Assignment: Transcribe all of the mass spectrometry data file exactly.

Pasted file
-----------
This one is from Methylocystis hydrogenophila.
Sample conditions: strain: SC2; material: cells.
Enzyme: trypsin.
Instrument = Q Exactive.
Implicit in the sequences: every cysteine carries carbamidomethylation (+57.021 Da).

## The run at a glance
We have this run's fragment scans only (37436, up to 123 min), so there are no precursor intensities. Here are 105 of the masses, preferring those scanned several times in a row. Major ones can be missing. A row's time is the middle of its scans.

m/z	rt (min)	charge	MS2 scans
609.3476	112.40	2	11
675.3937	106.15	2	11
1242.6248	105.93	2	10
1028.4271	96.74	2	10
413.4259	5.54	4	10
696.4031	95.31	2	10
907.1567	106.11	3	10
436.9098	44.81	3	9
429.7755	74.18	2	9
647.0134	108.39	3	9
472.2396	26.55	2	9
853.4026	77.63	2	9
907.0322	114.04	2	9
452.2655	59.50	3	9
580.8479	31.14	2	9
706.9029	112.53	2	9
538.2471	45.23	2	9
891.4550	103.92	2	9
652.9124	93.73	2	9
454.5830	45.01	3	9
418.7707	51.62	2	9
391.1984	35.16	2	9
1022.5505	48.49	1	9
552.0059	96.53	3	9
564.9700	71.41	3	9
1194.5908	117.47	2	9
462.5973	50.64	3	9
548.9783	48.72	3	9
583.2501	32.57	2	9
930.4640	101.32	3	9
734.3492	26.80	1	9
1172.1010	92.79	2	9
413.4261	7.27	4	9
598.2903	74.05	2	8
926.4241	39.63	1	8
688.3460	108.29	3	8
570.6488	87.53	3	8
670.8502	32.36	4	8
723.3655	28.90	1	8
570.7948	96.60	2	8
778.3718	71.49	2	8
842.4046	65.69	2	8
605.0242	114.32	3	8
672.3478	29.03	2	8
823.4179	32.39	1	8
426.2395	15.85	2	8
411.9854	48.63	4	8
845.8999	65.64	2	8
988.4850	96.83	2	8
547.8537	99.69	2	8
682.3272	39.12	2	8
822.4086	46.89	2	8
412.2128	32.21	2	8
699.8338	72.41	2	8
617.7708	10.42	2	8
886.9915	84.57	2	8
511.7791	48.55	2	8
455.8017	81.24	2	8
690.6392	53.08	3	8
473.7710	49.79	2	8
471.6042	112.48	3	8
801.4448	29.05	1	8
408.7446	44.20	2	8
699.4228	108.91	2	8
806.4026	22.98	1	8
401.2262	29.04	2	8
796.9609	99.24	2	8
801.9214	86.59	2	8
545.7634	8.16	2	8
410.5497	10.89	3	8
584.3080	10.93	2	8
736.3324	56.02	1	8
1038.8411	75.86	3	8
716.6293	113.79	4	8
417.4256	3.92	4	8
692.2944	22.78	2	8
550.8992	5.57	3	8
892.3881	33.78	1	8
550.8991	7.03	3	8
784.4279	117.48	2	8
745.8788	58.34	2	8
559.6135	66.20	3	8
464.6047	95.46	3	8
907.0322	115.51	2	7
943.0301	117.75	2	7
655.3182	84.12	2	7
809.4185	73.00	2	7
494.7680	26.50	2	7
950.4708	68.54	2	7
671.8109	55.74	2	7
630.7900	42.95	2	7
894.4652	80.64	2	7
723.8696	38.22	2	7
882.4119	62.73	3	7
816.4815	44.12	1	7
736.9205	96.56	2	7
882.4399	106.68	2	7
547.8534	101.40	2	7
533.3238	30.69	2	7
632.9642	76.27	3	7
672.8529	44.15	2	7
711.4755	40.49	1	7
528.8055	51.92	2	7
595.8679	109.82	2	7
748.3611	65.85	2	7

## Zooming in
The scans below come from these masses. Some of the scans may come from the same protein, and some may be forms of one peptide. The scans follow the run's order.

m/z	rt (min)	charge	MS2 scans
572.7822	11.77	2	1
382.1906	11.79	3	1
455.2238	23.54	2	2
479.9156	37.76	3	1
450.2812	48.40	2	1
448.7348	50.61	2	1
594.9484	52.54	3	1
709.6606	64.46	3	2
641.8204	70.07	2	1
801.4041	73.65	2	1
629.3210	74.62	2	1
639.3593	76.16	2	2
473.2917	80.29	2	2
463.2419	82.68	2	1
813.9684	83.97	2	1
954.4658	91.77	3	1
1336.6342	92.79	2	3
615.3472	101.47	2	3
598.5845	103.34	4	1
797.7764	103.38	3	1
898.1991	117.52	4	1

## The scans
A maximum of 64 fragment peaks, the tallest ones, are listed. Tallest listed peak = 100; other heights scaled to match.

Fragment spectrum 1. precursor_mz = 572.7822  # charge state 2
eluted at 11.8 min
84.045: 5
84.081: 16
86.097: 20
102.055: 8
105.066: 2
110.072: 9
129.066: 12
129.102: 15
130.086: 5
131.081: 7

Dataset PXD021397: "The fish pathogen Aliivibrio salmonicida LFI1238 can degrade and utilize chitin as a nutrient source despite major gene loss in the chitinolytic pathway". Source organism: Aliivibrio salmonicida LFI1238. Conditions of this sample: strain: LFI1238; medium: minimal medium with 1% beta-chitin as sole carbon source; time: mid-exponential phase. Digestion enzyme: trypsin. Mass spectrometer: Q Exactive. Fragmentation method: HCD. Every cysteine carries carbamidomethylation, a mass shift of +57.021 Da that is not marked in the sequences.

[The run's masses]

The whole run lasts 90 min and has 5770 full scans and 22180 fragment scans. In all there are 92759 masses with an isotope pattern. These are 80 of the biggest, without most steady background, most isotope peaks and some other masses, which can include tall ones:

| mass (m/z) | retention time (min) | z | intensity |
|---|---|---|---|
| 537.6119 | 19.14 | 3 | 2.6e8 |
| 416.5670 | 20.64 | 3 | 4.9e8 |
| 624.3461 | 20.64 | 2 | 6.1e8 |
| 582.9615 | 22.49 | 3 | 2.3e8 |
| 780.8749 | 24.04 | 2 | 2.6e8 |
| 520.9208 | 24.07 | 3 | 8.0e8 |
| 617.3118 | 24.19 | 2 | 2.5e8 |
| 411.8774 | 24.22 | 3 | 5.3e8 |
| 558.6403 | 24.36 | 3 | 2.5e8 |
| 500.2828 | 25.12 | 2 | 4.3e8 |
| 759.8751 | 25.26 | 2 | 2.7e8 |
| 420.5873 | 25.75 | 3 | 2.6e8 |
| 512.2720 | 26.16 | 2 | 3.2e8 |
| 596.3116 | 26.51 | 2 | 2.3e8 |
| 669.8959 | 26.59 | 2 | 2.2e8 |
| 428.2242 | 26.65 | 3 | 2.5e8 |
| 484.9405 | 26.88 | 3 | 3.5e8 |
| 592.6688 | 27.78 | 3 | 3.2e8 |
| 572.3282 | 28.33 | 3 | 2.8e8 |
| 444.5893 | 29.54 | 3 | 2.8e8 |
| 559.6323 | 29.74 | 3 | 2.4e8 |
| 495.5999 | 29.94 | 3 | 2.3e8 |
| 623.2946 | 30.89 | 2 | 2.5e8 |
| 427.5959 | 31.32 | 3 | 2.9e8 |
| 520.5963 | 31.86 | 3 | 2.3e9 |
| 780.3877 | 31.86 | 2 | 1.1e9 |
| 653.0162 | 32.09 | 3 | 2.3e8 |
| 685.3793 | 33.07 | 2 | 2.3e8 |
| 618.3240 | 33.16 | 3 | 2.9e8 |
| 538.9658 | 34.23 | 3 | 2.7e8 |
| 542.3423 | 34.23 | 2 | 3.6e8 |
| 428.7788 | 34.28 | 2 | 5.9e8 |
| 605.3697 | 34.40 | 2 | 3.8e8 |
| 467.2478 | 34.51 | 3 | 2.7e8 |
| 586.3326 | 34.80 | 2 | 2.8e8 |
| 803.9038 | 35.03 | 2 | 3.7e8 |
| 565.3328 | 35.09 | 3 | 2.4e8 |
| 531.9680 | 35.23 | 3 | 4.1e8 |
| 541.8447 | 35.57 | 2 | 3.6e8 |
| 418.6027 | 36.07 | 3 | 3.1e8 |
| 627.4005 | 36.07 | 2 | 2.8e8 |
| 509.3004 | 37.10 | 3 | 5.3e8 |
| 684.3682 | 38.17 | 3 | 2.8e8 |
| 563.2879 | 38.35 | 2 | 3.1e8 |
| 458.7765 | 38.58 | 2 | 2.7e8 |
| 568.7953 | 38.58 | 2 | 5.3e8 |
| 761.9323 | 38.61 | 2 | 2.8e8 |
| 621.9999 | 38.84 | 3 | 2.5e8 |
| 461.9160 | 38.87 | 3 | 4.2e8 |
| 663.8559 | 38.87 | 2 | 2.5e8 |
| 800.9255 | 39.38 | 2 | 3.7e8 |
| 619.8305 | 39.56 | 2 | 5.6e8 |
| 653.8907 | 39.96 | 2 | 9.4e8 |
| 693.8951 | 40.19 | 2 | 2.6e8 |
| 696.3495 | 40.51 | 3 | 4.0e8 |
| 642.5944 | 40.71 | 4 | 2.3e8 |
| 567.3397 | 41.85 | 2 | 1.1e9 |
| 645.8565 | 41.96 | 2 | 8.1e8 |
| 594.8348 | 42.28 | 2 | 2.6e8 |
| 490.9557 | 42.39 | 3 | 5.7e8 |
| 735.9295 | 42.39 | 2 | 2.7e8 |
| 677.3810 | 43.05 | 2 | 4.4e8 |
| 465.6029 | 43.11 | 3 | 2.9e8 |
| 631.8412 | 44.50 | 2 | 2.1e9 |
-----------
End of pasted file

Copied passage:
This one is from Methylocystis hydrogenophila.
Sample conditions: strain: SC2; material: cells.
Enzyme: trypsin.
Instrument = Q Exactive.
Implicit in the sequences: every cysteine carries carbamidomethylation (+57.021 Da).

## The run at a glance
We have this run's fragment scans only (37436, up to 123 min), so there are no precursor intensities. Here are 105 of the masses, preferring those scanned several times in a row. Major ones can be missing. A row's time is the middle of its scans.

m/z	rt (min)	charge	MS2 scans
609.3476	112.40	2	11
675.3937	106.15	2	11
1242.6248	105.93	2	10
1028.4271	96.74	2	10
413.4259	5.54	4	10
696.4031	95.31	2	10
907.1567	106.11	3	10
436.9098	44.81	3	9
429.7755	74.18	2	9
647.0134	108.39	3	9
472.2396	26.55	2	9
853.4026	77.63	2	9
907.0322	114.04	2	9
452.2655	59.50	3	9
580.8479	31.14	2	9
706.9029	112.53	2	9
538.2471	45.23	2	9
891.4550	103.92	2	9
652.9124	93.73	2	9
454.5830	45.01	3	9
418.7707	51.62	2	9
391.1984	35.16	2	9
1022.5505	48.49	1	9
552.0059	96.53	3	9
564.9700	71.41	3	9
1194.5908	117.47	2	9
462.5973	50.64	3	9
548.9783	48.72	3	9
583.2501	32.57	2	9
930.4640	101.32	3	9
734.3492	26.80	1	9
1172.1010	92.79	2	9
413.4261	7.27	4	9
598.2903	74.05	2	8
926.4241	39.63	1	8
688.3460	108.29	3	8
570.6488	87.53	3	8
670.8502	32.36	4	8
723.3655	28.90	1	8
570.7948	96.60	2	8
778.3718	71.49	2	8
842.4046	65.69	2	8
605.0242	114.32	3	8
672.3478	29.03	2	8
823.4179	32.39	1	8
426.2395	15.85	2	8
411.9854	48.63	4	8
845.8999	65.64	2	8
988.4850	96.83	2	8
547.8537	99.69	2	8
682.3272	39.12	2	8
822.4086	46.89	2	8
412.2128	32.21	2	8
699.8338	72.41	2	8
617.7708	10.42	2	8
886.9915	84.57	2	8
511.7791	48.55	2	8
455.8017	81.24	2	8
690.6392	53.08	3	8
473.7710	49.79	2	8
471.6042	112.48	3	8
801.4448	29.05	1	8
408.7446	44.20	2	8
699.4228	108.91	2	8
806.4026	22.98	1	8
401.2262	29.04	2	8
796.9609	99.24	2	8
801.9214	86.59	2	8
545.7634	8.16	2	8
410.5497	10.89	3	8
584.3080	10.93	2	8
736.3324	56.02	1	8
1038.8411	75.86	3	8
716.6293	113.79	4	8
417.4256	3.92	4	8
692.2944	22.78	2	8
550.8992	5.57	3	8
892.3881	33.78	1	8
550.8991	7.03	3	8
784.4279	117.48	2	8
745.8788	58.34	2	8
559.6135	66.20	3	8
464.6047	95.46	3	8
907.0322	115.51	2	7
943.0301	117.75	2	7
655.3182	84.12	2	7
809.4185	73.00	2	7
494.7680	26.50	2	7
950.4708	68.54	2	7
671.8109	55.74	2	7
630.7900	42.95	2	7
894.4652	80.64	2	7
723.8696	38.22	2	7
882.4119	62.73	3	7
816.4815	44.12	1	7
736.9205	96.56	2	7
882.4399	106.68	2	7
547.8534	101.40	2	7
533.3238	30.69	2	7
632.9642	76.27	3	7
672.8529	44.15	2	7
711.4755	40.49	1	7
528.8055	51.92	2	7
595.8679	109.82	2	7
748.3611	65.85	2	7

## Zooming in
The scans below come from these masses. Some of the scans may come from the same protein, and some may be forms of one peptide. The scans follow the run's order.

m/z	rt (min)	charge	MS2 scans
572.7822	11.77	2	1
382.1906	11.79	3	1
455.2238	23.54	2	2
479.9156	37.76	3	1
450.2812	48.40	2	1
448.7348	50.61	2	1
594.9484	52.54	3	1
709.6606	64.46	3	2
641.8204	70.07	2	1
801.4041	73.65	2	1
629.3210	74.62	2	1
639.3593	76.16	2	2
473.2917	80.29	2	2
463.2419	82.68	2	1
813.9684	83.97	2	1
954.4658	91.77	3	1
1336.6342	92.79	2	3
615.3472	101.47	2	3
598.5845	103.34	4	1
797.7764	103.38	3	1
898.1991	117.52	4	1

## The scans
A maximum of 64 fragment peaks, the tallest ones, are listed. Tallest listed peak = 100; other heights scaled to match.

Fragment spectrum 1. precursor_mz = 572.7822  # charge state 2
eluted at 11.8 min
84.045: 5
84.081: 16
86.097: 20
102.055: 8
105.066: 2
110.072: 9
129.066: 12
129.102: 15
130.086: 5
131.081: 7

Dataset PXD021397: "The fish pathogen Aliivibrio salmonicida LFI1238 can degrade and utilize chitin as a nutrient source despite major gene loss in the chitinolytic pathway". Source organism: Aliivibrio salmonicida LFI1238. Conditions of this sample: strain: LFI1238; medium: minimal medium with 1% beta-chitin as sole carbon source; time: mid-exponential phase. Digestion enzyme: trypsin. Mass spectrometer: Q Exactive. Fragmentation method: HCD. Every cysteine carries carbamidomethylation, a mass shift of +57.021 Da that is not marked in the sequences.

[The run's masses]

The whole run lasts 90 min and has 5770 full scans and 22180 fragment scans. In all there are 92759 masses with an isotope pattern. These are 80 of the biggest, without most steady background, most isotope peaks and some other masses, which can include tall ones:

| mass (m/z) | retention time (min) | z | intensity |
|---|---|---|---|
| 537.6119 | 19.14 | 3 | 2.6e8 |
| 416.5670 | 20.64 | 3 | 4.9e8 |
| 624.3461 | 20.64 | 2 | 6.1e8 |
| 582.9615 | 22.49 | 3 | 2.3e8 |
| 780.8749 | 24.04 | 2 | 2.6e8 |
| 520.9208 | 24.07 | 3 | 8.0e8 |
| 617.3118 | 24.19 | 2 | 2.5e8 |
| 411.8774 | 24.22 | 3 | 5.3e8 |
| 558.6403 | 24.36 | 3 | 2.5e8 |
| 500.2828 | 25.12 | 2 | 4.3e8 |
| 759.8751 | 25.26 | 2 | 2.7e8 |
| 420.5873 | 25.75 | 3 | 2.6e8 |
| 512.2720 | 26.16 | 2 | 3.2e8 |
| 596.3116 | 26.51 | 2 | 2.3e8 |
| 669.8959 | 26.59 | 2 | 2.2e8 |
| 428.2242 | 26.65 | 3 | 2.5e8 |
| 484.9405 | 26.88 | 3 | 3.5e8 |
| 592.6688 | 27.78 | 3 | 3.2e8 |
| 572.3282 | 28.33 | 3 | 2.8e8 |
| 444.5893 | 29.54 | 3 | 2.8e8 |
| 559.6323 | 29.74 | 3 | 2.4e8 |
| 495.5999 | 29.94 | 3 | 2.3e8 |
| 623.2946 | 30.89 | 2 | 2.5e8 |
| 427.5959 | 31.32 | 3 | 2.9e8 |
| 520.5963 | 31.86 | 3 | 2.3e9 |
| 780.3877 | 31.86 | 2 | 1.1e9 |
| 653.0162 | 32.09 | 3 | 2.3e8 |
| 685.3793 | 33.07 | 2 | 2.3e8 |
| 618.3240 | 33.16 | 3 | 2.9e8 |
| 538.9658 | 34.23 | 3 | 2.7e8 |
| 542.3423 | 34.23 | 2 | 3.6e8 |
| 428.7788 | 34.28 | 2 | 5.9e8 |
| 605.3697 | 34.40 | 2 | 3.8e8 |
| 467.2478 | 34.51 | 3 | 2.7e8 |
| 586.3326 | 34.80 | 2 | 2.8e8 |
| 803.9038 | 35.03 | 2 | 3.7e8 |
| 565.3328 | 35.09 | 3 | 2.4e8 |
| 531.9680 | 35.23 | 3 | 4.1e8 |
| 541.8447 | 35.57 | 2 | 3.6e8 |
| 418.6027 | 36.07 | 3 | 3.1e8 |
| 627.4005 | 36.07 | 2 | 2.8e8 |
| 509.3004 | 37.10 | 3 | 5.3e8 |
| 684.3682 | 38.17 | 3 | 2.8e8 |
| 563.2879 | 38.35 | 2 | 3.1e8 |
| 458.7765 | 38.58 | 2 | 2.7e8 |
| 568.7953 | 38.58 | 2 | 5.3e8 |
| 761.9323 | 38.61 | 2 | 2.8e8 |
| 621.9999 | 38.84 | 3 | 2.5e8 |
| 461.9160 | 38.87 | 3 | 4.2e8 |
| 663.8559 | 38.87 | 2 | 2.5e8 |
| 800.9255 | 39.38 | 2 | 3.7e8 |
| 619.8305 | 39.56 | 2 | 5.6e8 |
| 653.8907 | 39.96 | 2 | 9.4e8 |
| 693.8951 | 40.19 | 2 | 2.6e8 |
| 696.3495 | 40.51 | 3 | 4.0e8 |
| 642.5944 | 40.71 | 4 | 2.3e8 |
| 567.3397 | 41.85 | 2 | 1.1e9 |
| 645.8565 | 41.96 | 2 | 8.1e8 |
| 594.8348 | 42.28 | 2 | 2.6e8 |
| 490.9557 | 42.39 | 3 | 5.7e8 |
| 735.9295 | 42.39 | 2 | 2.7e8 |
| 677.3810 | 43.05 | 2 | 4.4e8 |
| 465.6029 | 43.11 | 3 | 2.9e8 |
| 631.8412 | 44.50 | 2 | 2.1e9 |